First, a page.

he new rule is the latest setback to Macau’s casinos, after China’s state-backed payment card UnionPay pledged to crack down on “suspicious practices” involving illegal hand-held payment devices commonly used in and around gaming halls.
Last month it emerged that tens of billions of yuan were being funneled out of the mainland and into Macau’s casinos – in breach of national currency controls – with the use of such hand-held devices.
Officially reported gaming revenue in Macau stood at US $45 billion last year, but one analyst estimated there was a further $90 billion unreported. Shares in Macau’s top casino and entertainment companies slumped in response to the announcement of the tightened entry requirements.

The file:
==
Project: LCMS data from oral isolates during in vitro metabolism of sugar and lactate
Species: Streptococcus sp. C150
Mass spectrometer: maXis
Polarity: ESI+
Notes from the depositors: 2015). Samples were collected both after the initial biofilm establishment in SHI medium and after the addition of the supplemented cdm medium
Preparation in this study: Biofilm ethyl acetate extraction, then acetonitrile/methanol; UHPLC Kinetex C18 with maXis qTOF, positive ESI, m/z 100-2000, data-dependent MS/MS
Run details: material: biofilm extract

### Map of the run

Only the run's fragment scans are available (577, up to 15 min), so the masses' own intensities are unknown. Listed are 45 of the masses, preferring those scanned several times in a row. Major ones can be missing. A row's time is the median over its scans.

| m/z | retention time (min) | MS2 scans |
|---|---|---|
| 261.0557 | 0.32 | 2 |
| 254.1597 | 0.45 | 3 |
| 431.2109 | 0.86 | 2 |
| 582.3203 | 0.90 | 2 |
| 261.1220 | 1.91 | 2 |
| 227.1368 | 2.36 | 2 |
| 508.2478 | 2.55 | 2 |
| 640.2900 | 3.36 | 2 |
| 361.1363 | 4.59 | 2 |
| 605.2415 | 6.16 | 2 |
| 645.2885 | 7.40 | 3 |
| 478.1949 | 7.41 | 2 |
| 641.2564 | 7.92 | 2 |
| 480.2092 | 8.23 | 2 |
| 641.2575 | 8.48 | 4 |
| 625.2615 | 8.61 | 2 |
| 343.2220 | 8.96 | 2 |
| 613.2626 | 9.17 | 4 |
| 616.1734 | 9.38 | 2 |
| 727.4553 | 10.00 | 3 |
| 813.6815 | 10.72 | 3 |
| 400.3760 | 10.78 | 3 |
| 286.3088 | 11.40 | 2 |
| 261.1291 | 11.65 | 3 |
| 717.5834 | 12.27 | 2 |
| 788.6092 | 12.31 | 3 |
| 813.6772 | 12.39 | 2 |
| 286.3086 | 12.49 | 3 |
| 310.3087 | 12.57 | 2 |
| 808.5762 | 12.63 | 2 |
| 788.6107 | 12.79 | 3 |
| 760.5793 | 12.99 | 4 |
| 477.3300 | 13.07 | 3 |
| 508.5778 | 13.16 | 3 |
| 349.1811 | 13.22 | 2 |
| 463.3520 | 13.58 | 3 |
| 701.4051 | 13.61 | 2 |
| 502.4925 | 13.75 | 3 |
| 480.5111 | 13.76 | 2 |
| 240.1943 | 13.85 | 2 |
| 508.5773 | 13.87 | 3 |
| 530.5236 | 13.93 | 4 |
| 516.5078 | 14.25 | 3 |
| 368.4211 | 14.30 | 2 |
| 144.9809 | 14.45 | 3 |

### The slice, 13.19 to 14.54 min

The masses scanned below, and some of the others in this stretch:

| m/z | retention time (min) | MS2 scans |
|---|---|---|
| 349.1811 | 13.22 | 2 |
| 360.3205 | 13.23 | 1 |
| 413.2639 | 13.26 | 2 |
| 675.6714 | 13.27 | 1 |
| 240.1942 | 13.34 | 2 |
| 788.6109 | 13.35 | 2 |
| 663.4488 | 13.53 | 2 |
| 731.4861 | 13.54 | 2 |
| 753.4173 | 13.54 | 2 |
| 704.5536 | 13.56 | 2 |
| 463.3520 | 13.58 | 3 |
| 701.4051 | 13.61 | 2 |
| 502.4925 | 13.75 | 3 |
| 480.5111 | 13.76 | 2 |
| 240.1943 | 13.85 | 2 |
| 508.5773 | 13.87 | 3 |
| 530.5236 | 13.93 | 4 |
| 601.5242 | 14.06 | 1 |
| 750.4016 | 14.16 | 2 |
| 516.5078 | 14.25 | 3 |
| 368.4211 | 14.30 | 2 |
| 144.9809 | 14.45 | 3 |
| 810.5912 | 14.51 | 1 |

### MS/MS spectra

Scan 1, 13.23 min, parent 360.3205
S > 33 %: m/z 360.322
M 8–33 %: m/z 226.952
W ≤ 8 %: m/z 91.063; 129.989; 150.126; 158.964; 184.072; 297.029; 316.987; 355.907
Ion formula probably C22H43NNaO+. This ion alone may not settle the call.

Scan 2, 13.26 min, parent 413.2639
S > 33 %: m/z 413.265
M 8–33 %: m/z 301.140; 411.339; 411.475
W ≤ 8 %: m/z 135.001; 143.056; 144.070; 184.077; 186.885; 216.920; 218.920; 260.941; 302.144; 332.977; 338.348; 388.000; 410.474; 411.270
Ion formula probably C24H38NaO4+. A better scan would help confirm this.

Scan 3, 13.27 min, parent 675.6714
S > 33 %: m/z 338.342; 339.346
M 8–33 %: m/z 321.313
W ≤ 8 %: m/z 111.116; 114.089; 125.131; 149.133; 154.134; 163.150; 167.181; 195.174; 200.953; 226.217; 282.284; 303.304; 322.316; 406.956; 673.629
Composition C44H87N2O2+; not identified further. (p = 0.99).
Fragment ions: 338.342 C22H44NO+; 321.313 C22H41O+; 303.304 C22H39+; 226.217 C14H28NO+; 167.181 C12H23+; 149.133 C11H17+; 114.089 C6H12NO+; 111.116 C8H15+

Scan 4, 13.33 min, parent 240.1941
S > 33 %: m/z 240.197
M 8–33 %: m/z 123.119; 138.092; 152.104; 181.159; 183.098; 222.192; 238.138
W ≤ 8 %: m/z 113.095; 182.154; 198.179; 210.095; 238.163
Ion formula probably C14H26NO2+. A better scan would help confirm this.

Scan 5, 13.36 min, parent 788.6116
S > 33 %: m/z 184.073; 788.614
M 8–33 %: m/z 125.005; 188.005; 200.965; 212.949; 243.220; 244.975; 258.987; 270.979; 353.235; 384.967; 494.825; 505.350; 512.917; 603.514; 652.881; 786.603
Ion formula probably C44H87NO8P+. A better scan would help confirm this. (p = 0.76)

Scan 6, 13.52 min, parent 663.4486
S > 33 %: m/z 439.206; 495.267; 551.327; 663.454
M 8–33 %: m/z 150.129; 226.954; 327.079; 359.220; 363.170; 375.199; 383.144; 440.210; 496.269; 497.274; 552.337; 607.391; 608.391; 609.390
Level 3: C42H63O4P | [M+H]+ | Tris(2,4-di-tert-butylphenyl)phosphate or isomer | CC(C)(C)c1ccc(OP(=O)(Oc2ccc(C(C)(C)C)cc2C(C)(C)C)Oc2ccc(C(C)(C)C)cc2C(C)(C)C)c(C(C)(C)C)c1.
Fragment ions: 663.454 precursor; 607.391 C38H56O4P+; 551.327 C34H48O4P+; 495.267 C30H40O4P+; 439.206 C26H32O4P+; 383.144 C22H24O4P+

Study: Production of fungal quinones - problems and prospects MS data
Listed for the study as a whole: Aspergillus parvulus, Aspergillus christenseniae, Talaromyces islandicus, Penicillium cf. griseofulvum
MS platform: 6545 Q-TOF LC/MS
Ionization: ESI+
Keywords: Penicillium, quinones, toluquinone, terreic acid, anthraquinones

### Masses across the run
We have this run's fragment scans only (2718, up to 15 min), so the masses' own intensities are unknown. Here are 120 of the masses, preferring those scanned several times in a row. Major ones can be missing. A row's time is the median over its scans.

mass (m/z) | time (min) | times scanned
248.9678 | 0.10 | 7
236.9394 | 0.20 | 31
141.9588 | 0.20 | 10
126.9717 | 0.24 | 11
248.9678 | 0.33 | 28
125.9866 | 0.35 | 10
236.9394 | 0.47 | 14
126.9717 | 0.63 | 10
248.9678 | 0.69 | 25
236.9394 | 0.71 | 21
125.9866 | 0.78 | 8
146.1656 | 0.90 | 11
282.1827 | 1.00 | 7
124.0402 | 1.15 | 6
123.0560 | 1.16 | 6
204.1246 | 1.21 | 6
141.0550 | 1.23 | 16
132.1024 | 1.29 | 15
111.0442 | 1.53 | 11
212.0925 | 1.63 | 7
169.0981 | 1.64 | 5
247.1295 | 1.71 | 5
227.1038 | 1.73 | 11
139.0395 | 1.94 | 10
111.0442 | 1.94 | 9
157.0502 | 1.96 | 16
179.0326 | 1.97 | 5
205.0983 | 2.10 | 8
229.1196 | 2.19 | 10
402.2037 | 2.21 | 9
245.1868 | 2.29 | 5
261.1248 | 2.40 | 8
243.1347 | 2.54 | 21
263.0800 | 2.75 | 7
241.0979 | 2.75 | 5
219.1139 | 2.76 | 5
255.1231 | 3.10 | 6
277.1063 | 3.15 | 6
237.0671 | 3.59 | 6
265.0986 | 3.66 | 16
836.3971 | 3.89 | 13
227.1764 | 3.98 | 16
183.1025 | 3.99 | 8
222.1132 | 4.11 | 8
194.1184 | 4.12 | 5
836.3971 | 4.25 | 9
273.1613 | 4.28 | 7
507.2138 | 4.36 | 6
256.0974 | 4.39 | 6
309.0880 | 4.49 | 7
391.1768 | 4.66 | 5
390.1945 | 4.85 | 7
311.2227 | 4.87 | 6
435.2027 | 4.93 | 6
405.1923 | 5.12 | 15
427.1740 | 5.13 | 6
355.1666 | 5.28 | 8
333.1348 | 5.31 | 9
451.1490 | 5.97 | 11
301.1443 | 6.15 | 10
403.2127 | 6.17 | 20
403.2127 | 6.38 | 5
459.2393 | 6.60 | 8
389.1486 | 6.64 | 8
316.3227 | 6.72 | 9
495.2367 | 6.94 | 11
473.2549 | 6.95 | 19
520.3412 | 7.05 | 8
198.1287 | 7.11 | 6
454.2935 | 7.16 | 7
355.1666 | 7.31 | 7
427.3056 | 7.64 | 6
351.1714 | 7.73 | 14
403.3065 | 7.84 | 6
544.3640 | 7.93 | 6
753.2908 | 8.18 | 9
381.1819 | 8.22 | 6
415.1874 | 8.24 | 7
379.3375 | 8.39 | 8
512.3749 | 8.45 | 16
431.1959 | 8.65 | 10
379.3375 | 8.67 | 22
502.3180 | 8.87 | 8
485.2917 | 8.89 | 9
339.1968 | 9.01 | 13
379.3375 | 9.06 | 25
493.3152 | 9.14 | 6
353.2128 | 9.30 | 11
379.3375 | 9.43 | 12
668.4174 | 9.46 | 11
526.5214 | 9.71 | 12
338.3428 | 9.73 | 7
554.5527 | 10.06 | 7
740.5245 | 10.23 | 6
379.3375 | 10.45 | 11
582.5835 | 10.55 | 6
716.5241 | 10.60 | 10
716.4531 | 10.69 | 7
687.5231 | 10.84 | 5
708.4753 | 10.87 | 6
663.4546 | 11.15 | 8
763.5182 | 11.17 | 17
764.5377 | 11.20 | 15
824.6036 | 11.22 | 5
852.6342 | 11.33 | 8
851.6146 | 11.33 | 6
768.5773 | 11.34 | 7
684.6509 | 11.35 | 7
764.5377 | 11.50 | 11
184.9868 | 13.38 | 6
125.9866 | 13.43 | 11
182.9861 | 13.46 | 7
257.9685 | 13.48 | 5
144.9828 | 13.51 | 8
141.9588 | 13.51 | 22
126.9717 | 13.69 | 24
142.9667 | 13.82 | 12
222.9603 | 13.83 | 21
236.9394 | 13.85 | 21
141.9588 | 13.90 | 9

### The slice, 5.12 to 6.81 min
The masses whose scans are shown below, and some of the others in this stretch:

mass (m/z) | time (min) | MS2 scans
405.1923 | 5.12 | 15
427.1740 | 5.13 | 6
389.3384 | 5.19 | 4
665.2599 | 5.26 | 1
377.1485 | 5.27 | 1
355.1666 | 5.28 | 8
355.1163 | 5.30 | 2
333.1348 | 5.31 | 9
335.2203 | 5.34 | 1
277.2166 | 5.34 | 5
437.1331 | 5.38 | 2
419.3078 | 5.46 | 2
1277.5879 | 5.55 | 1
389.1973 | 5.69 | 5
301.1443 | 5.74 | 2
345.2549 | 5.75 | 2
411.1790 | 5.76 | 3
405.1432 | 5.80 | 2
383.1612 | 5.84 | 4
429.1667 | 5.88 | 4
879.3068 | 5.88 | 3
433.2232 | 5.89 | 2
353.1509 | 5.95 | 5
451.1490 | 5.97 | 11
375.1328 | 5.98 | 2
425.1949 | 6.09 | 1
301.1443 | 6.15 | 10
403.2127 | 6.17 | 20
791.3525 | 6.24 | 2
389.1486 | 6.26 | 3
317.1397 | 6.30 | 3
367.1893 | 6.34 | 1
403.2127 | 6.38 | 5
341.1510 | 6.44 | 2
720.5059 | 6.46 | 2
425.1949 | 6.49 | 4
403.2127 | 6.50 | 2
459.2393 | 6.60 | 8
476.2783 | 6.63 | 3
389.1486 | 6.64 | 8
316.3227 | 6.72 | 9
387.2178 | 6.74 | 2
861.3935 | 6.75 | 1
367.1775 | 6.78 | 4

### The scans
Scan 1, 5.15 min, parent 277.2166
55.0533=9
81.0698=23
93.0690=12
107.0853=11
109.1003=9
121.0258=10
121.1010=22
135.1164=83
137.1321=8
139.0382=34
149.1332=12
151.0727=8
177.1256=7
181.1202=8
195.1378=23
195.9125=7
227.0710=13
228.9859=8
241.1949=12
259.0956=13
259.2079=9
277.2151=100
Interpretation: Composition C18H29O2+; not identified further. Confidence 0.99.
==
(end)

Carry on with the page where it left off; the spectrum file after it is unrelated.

It is the second time in six years that Macau has reduced the maximum period of stay for mainland travelers. In 2008, the permitted stay was reduced from 14 days to seven. Under the new rule, transiting mainland tourists who re-enter Macau within 30 days of a previous overstay will only be allowed to stay in the enclave for one day – down from the current two days.
If tourists overstay a second time they will be denied entry for 60 days – and if they are caught trying to enter within that time, the ban will be extended by another 60 days, according to police.